Now consider how the United Auto Workers (UAW)–the union representing the autoworkers in Detroit–functions. Before the current downturn, the UAW routinely went on strike unless the Detroit automakers paid what they demanded– until recently, $70 an hour in wages and benefits. Gold-plated UAW health benefits for retirees and active workers added $1,200 to the cost of each vehicle that GM produced in 2007. Other benefits, such as full retirement after 30 years of employment and the recently eliminated JOBS bank (which paid workers for not working), added more.
Some of these costs come out of profits, and some get passed to consumers through higher prices. UAW members earn higher wages, but every American who buys a car pays more, stock owners’ wealth falls, and some Americans can no longer afford to buy a new car. The automakers also hire fewer workers because they now make and sell fewer cars.
Unions raise the wages of their members both by forcing consumers to pay more for what they buy or do without and by costing some workers their jobs. They have the same harmful effect on the economy as other cartels, despite benefiting some workers instead of stock owners. That is why the federal anti-trust laws exempt labor unions; otherwise, anti-monopoly statutes would also prohibit union activity.
Unions’ role as monopoly cartels explains their opposition to trade and competition. A cartel can charge higher prices only as long as it remains a monopoly. If consumers can buy elsewhere, a company must cut its prices or go out of business.
This has happened to the UAW. Non-union workers at Honda and Toyota plants now produce high-quality cars at lower prices than are possible in Detroit. As consumers have voted with their feet, the Detroit automakers have been brought to the brink of bankruptcy. The UAW has now agreed to significant concessions that will eliminate a sizeable portion of the gap between UAW and non-union wages. With competition, the union cartel breaks down, and unions cannot force consumers to pay higher prices or capture higher wages for their members.
Unions in Practice
Economic theory consequently suggests that unions raise the wages of their members at the cost of lower profits and fewer jobs, that lower profits cause businesses to invest less, and that unions have a smaller effect in competitive markets (where a union cannot obtain a monopoly). Dozens of economic studies have examined how unions affect the economy, and empirical research largely confirms the results of economic theory.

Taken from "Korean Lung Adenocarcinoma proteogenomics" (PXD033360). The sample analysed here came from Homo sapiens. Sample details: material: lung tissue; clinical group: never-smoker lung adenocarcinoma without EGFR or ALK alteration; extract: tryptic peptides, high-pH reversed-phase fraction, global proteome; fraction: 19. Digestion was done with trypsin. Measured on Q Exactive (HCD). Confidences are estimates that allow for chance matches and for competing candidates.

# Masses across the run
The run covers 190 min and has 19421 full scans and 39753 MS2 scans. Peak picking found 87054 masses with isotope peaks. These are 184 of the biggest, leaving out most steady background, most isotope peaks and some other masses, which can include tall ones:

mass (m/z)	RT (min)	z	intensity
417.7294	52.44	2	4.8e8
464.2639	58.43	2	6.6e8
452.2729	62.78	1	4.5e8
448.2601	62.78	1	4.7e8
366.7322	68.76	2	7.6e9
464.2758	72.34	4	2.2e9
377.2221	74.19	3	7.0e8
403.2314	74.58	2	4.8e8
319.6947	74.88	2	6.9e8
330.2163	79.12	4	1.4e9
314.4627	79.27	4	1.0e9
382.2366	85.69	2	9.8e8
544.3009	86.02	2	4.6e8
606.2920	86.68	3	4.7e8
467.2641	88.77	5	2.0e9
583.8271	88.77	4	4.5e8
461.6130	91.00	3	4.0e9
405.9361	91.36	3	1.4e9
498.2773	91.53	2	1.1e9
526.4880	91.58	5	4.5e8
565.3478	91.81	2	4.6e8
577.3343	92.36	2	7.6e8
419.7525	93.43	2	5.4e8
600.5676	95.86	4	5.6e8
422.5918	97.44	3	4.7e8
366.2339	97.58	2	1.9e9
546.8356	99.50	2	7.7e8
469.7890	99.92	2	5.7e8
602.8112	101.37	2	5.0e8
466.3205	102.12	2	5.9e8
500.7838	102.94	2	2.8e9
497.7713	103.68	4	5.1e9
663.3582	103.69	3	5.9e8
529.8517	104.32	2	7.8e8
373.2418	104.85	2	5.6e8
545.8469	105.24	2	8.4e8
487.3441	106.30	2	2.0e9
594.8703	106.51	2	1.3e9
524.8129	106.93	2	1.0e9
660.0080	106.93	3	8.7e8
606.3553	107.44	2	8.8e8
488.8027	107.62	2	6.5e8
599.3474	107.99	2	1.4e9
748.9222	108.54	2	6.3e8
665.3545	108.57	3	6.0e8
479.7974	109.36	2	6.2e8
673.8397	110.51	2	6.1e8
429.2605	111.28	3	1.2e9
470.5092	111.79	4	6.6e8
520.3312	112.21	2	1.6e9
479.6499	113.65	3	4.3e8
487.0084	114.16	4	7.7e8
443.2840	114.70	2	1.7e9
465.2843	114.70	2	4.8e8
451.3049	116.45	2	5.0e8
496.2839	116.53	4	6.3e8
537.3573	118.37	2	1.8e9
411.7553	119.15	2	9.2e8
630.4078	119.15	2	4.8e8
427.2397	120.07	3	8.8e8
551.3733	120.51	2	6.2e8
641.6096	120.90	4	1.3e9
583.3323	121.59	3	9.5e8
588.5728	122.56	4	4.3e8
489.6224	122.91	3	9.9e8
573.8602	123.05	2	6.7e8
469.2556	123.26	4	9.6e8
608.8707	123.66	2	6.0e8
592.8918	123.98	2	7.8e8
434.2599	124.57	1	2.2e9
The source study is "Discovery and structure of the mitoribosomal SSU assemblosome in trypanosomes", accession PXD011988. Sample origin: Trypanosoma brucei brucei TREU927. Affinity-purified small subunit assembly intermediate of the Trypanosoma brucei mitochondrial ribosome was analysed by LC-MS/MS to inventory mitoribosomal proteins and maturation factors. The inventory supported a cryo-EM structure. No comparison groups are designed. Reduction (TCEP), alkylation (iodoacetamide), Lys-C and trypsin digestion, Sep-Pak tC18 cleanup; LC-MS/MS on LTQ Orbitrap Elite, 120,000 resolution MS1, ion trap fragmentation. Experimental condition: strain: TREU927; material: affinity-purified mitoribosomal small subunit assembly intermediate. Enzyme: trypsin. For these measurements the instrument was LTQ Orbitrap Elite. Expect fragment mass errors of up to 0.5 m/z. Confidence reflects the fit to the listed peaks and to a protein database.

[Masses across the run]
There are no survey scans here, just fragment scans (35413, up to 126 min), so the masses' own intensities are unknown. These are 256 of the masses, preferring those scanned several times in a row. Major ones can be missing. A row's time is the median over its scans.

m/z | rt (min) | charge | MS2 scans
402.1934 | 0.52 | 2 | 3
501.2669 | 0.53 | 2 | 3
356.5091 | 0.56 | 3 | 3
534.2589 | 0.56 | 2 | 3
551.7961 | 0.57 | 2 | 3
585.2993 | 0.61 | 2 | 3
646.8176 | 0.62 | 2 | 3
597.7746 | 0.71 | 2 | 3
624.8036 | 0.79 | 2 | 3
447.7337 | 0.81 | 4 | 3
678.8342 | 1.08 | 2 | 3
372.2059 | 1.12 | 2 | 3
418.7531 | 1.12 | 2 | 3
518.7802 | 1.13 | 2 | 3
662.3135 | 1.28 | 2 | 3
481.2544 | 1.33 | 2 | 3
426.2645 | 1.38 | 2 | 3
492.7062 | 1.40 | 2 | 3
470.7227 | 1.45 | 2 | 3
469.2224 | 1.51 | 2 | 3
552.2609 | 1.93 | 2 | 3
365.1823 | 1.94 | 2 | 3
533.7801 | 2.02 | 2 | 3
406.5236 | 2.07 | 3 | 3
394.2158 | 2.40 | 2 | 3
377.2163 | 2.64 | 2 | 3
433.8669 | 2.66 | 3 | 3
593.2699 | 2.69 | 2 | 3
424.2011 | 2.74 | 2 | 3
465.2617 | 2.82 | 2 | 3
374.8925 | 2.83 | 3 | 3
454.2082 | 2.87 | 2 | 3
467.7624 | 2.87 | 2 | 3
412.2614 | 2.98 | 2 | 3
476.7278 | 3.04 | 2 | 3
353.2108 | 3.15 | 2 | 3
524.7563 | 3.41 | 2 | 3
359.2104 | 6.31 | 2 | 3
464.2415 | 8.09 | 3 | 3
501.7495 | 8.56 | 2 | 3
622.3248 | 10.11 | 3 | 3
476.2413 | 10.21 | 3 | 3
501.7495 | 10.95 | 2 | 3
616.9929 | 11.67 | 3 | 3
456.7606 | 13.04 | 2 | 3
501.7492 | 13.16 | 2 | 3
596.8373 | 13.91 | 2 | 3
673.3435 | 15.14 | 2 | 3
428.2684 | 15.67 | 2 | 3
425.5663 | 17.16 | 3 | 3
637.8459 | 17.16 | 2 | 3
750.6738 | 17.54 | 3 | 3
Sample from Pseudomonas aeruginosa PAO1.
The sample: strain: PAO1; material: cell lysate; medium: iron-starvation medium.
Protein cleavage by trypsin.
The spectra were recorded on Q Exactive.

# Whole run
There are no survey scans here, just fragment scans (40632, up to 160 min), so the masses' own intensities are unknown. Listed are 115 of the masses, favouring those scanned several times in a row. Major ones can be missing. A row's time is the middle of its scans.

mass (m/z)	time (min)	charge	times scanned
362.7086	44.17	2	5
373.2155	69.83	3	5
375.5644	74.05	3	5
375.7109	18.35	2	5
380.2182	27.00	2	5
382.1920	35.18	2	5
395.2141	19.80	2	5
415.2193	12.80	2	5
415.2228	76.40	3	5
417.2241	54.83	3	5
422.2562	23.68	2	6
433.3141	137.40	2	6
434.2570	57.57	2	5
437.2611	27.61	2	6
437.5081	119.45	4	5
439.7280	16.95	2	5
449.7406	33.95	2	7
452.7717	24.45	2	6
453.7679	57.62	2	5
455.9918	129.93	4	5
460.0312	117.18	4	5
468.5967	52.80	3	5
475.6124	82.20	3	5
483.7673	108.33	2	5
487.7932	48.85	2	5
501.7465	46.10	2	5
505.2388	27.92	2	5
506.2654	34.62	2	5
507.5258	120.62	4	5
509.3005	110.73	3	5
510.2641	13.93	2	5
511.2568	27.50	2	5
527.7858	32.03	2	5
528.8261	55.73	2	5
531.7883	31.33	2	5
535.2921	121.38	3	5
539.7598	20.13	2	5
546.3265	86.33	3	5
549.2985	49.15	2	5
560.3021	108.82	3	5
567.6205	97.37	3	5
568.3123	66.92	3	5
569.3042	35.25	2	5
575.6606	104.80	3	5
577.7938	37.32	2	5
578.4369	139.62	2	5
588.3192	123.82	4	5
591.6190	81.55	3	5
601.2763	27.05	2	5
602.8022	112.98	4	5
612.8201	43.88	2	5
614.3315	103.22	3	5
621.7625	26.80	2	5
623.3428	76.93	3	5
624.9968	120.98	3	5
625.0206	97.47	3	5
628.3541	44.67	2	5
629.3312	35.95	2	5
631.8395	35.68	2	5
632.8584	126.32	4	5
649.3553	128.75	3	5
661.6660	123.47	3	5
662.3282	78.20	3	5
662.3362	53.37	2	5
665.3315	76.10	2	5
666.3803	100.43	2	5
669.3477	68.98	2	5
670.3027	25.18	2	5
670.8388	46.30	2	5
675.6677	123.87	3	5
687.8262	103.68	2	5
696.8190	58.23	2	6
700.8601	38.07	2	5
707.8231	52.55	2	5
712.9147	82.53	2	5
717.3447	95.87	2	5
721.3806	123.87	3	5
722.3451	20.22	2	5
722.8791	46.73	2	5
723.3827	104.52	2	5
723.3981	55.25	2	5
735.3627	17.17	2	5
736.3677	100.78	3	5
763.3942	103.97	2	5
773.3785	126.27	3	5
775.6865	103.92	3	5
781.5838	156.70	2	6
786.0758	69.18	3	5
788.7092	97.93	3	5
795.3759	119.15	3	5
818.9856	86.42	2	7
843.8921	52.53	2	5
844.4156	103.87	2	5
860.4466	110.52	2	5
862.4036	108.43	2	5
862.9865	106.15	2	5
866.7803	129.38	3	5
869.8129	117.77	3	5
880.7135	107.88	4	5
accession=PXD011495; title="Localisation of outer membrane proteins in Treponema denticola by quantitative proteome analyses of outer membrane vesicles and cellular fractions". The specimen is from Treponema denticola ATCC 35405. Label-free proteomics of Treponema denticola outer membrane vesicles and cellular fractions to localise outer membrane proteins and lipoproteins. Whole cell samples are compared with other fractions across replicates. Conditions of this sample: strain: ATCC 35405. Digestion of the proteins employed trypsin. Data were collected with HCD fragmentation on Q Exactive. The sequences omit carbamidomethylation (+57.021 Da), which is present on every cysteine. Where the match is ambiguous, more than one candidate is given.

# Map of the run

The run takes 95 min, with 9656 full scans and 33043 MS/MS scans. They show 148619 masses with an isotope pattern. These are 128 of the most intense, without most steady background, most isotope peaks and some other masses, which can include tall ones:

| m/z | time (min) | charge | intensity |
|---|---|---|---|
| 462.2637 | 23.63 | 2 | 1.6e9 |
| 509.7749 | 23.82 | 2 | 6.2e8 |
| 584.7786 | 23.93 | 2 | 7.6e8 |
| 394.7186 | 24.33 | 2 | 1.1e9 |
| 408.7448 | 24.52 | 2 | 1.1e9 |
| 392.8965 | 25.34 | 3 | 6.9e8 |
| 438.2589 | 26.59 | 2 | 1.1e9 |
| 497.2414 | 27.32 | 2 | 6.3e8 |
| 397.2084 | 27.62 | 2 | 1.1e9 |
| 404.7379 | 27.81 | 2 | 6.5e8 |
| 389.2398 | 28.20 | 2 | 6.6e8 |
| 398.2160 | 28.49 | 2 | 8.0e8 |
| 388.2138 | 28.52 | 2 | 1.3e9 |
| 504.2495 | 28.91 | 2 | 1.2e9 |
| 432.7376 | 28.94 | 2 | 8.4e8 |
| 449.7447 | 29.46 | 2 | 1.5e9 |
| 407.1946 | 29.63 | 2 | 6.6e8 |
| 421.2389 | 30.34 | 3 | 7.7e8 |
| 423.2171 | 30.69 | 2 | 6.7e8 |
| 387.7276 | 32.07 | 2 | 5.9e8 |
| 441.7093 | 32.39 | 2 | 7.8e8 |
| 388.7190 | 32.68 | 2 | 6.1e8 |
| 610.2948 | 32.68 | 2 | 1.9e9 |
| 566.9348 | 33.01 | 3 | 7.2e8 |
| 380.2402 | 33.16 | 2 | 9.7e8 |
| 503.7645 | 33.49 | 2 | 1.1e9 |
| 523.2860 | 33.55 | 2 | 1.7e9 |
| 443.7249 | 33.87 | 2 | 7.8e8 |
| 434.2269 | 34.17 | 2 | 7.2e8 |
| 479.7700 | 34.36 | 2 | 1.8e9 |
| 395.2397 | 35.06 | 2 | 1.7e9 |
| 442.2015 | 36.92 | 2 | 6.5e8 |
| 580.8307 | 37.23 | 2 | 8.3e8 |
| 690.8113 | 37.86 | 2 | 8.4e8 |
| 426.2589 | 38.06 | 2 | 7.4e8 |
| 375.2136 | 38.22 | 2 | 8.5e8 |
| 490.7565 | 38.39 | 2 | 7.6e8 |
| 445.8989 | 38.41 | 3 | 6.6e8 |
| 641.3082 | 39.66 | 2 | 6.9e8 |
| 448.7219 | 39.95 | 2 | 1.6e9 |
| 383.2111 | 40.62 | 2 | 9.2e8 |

What follows is a summary of the state of economic research on labor unions. The Appendix summarizes the papers referenced in the main body of this paper.
Unions in the Workplace.
Unionizing significantly changes the workplace in addition to its effects on wages or jobs. Employers are prohibited from negotiating directly with unionized employees. Certified unions become employees’ exclusive collective bargaining representatives. All discussions about pay, performance, promotions, or any other working conditions must occur between the union and the employer. An employer may not change working conditions–including raising salaries–without negotiations.
Unionized employers must pay thousands of dollars in attorney’s fees and spend months negotiating before making any changes in the workplace. Unionized companies often avoid making changes because the benefits are not worth the time and cost of negotiations. Both of these effects make unionized businesses less flexible and less competitive.
Final union contracts typically give workers group identities instead of treating them as individuals. Unions do not have the resources to monitor each worker’s performance and tailor the contract accordingly. Even if they could, they would not want to do so. Unions want employees to view the union–not their individual achievements–as the source of their economic gains. As a result, union contracts typically base pay and promotions on seniority or detailed union job classifications. Unions rarely allow employers to base pay on individual performance or promote workers on the basis of individual ability.
Consequently, union contracts compress wages: They suppress the wages of more productive workers and raise the wages of the less competent. Unions redistribute wealth between workers. Everyone gets the same seniority-based raise regardless of how much or little he contributes, and this reduces wage inequality in unionized companies. But this increased equality comes at a cost to employers. Often, the best workers will not work under union contracts that put a cap on their wages, so union firms have difficulty attracting and retaining top employees.
Effect on Wages.
Unions organize workers by promising higher wages for all workers. Economists have studied the effects of unions on wages exhaustively and have come to mixed conclusions.
Numerous economic studies compare the average earnings of union and non-union workers, holding other measurable factors–age, gender, education, and industry–constant. These studies typically find that the average union member earns roughly 15 percent more than comparable non-union workers. More recent research shows that errors in the data used to estimate wages caused these estimates to understate the true difference. Estimates that correct these errors show that the average union member earns between 20 percent and 25 percent more than similar non-union workers.
Correlation Is Not Causation.